Have We Underestimated the Harmful Effects of Being Overweight?
According to a new study recently published in the International Journal of Epidemiology, research has in fact underestimated the harmful health effects associated with being overweight. The overall effects of body mass index (BMI) on health and risk of death can be difficult to determine, and some previous studies even suggested that optimal BMI may be higher than the typical recommendation, which is 18.5 to 24.9.
However, this new research tells a different story. Conducted at the University of Bristol in the United Kingdom, researchers assessed the link between BMI and risk of death in 32,452 mother and offspring pairs and 27,747 father and offspring pairs. The researchers used parent-child pairs for their study because, while BMI of parents and children is related due to genetic factors, BMI of adult offspring is not affected by parents’ medical conditions.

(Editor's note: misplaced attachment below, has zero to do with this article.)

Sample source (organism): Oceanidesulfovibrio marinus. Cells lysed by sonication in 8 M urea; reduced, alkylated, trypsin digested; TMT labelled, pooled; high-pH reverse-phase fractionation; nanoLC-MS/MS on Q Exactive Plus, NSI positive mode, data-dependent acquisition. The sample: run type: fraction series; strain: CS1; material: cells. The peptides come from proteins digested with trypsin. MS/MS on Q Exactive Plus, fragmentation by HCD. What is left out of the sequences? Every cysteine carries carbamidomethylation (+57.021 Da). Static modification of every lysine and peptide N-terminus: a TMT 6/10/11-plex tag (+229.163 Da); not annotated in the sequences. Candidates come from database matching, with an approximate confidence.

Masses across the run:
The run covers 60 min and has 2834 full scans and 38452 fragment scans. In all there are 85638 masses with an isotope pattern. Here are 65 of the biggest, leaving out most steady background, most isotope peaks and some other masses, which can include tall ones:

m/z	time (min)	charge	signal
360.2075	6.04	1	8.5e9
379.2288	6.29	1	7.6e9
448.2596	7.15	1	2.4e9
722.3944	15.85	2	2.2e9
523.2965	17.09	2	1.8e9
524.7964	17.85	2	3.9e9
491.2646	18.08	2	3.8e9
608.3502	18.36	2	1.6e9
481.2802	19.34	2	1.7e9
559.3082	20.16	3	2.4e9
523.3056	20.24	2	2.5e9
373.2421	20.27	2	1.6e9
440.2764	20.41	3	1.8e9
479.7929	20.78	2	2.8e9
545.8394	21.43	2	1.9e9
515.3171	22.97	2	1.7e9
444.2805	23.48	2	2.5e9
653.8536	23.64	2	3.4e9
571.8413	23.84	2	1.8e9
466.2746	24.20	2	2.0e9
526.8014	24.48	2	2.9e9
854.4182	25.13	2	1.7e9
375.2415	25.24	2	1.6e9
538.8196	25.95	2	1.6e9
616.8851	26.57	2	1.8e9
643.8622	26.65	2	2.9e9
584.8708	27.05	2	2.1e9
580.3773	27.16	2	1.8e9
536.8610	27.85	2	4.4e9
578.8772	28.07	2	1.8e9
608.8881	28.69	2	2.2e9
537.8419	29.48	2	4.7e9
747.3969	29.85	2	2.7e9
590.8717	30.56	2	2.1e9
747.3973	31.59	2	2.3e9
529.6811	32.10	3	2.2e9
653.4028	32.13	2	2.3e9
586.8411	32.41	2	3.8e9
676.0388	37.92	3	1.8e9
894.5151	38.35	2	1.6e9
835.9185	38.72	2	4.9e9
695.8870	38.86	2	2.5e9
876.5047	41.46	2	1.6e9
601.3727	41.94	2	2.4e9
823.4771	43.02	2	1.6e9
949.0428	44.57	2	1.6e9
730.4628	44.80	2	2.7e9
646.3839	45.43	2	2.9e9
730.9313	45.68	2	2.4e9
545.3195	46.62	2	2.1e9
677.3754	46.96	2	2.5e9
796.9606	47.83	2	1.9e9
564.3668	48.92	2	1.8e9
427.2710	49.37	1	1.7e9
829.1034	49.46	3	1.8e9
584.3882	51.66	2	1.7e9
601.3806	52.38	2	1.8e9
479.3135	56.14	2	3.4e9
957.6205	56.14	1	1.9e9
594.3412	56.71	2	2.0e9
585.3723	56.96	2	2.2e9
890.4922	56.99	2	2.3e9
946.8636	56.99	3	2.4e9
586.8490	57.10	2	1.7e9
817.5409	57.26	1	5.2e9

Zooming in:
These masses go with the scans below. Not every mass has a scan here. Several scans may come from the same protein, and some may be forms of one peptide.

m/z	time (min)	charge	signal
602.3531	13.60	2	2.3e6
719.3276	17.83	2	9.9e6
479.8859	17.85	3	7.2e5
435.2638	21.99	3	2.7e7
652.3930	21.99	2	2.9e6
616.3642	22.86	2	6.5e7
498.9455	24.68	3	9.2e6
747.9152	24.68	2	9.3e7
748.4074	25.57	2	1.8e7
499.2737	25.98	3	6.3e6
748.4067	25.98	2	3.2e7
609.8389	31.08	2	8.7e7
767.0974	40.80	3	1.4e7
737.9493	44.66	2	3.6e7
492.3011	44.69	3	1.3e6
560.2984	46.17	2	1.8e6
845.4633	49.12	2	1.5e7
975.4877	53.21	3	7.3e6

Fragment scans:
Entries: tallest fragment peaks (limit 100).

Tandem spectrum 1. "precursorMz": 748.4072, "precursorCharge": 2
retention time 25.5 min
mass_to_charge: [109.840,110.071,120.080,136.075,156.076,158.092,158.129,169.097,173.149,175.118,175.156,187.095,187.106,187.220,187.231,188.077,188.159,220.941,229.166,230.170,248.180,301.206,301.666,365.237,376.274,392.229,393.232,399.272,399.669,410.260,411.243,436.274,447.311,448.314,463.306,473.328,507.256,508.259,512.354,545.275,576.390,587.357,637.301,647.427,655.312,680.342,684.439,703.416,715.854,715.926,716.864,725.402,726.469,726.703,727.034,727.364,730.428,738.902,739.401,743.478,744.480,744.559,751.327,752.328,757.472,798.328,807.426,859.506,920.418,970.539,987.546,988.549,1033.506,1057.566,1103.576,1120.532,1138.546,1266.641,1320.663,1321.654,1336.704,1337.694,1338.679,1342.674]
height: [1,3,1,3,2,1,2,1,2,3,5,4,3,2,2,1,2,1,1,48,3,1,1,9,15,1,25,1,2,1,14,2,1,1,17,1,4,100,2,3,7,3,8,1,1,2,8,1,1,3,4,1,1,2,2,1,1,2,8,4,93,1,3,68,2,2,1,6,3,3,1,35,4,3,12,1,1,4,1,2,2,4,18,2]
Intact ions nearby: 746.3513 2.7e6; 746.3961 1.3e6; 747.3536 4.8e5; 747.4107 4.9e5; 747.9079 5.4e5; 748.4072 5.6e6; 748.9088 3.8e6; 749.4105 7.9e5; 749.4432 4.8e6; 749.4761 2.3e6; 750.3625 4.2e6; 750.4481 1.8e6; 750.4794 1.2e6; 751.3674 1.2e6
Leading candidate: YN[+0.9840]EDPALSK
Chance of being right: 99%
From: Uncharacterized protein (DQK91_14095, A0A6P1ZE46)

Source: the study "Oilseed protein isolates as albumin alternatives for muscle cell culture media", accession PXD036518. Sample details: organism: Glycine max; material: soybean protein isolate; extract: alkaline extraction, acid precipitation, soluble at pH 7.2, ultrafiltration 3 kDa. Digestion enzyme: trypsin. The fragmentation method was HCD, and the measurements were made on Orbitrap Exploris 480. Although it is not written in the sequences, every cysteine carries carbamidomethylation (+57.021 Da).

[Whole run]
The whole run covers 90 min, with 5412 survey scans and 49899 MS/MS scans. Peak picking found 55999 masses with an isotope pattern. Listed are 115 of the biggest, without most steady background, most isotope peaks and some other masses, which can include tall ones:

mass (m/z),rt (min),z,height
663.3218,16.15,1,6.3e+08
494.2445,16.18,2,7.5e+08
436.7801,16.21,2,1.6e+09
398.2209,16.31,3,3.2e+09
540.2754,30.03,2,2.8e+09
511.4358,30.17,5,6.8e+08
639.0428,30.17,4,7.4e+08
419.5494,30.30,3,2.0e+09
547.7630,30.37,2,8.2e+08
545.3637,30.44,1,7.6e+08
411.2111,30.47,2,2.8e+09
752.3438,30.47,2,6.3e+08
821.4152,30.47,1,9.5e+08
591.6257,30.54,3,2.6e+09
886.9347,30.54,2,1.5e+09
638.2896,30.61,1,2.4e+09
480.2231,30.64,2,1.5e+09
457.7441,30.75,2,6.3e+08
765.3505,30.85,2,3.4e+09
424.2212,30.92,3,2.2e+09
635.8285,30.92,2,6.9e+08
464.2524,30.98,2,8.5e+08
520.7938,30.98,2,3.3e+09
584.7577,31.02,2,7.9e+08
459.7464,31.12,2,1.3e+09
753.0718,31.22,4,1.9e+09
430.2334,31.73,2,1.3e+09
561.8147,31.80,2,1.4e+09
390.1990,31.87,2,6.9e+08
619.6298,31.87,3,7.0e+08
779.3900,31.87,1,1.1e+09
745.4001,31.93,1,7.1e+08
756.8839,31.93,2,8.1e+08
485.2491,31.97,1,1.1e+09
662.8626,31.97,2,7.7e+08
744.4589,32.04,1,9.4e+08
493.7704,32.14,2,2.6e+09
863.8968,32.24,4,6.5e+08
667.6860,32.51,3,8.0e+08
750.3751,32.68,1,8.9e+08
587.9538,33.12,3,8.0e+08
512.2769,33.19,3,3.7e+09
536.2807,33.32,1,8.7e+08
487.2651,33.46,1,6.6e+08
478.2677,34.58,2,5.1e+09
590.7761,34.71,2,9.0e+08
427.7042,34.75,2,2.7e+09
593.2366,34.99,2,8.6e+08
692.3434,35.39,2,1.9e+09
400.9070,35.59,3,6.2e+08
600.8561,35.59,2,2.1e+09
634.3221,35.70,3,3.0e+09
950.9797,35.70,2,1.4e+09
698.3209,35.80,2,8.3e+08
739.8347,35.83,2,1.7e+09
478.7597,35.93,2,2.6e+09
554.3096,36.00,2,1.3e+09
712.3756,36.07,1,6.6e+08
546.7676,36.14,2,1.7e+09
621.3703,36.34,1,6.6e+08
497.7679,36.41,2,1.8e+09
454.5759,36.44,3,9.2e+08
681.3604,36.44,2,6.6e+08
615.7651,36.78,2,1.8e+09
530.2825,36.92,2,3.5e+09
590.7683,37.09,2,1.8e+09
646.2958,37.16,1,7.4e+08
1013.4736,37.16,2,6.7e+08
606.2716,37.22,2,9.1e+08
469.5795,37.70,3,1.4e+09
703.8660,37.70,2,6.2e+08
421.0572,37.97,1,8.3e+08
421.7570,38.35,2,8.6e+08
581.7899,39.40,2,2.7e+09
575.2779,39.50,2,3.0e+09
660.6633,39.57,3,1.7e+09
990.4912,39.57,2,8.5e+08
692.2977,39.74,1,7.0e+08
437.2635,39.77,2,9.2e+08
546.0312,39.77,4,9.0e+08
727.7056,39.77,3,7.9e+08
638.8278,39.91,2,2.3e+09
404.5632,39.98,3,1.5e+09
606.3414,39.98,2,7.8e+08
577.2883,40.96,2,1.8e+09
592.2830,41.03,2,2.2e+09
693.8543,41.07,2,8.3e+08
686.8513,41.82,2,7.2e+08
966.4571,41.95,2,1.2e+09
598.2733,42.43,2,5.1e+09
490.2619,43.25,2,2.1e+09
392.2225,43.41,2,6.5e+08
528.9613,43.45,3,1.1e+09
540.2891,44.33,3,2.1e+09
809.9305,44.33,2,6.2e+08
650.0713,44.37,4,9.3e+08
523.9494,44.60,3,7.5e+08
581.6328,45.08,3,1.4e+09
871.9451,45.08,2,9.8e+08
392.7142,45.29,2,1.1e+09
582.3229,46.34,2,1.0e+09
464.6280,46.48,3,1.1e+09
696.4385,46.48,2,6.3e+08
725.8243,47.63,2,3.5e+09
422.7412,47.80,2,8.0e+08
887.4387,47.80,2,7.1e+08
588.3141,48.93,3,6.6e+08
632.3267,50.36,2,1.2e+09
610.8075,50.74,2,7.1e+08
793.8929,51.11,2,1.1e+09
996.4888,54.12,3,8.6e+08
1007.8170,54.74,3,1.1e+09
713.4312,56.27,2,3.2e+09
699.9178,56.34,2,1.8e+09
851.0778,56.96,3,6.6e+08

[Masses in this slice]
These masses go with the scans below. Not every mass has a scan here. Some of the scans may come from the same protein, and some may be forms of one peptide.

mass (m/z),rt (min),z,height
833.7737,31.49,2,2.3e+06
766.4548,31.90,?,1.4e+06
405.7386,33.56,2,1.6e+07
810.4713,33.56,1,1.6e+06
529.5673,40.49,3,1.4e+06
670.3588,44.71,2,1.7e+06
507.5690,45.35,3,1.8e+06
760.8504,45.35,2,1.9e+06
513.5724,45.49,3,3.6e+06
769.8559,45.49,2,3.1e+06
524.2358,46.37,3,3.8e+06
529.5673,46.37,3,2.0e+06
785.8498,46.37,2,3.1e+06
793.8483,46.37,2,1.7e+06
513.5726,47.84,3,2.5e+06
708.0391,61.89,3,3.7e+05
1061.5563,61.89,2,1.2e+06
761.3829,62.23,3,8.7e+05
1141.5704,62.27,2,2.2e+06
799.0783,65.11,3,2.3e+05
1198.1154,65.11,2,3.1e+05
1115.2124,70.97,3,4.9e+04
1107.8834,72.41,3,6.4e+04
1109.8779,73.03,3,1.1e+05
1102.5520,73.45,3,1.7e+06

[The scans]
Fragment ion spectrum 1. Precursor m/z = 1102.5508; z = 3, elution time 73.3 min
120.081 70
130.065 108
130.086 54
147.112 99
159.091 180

The researchers discovered that the harmful effects of low BMI were smaller and the damaging effects of high BMI were greater than indicated in previous studies. This is significant because worldwide obesity rates have risen from about 105 million in 1975 to 650 million in 2016, according to the World Health Organization.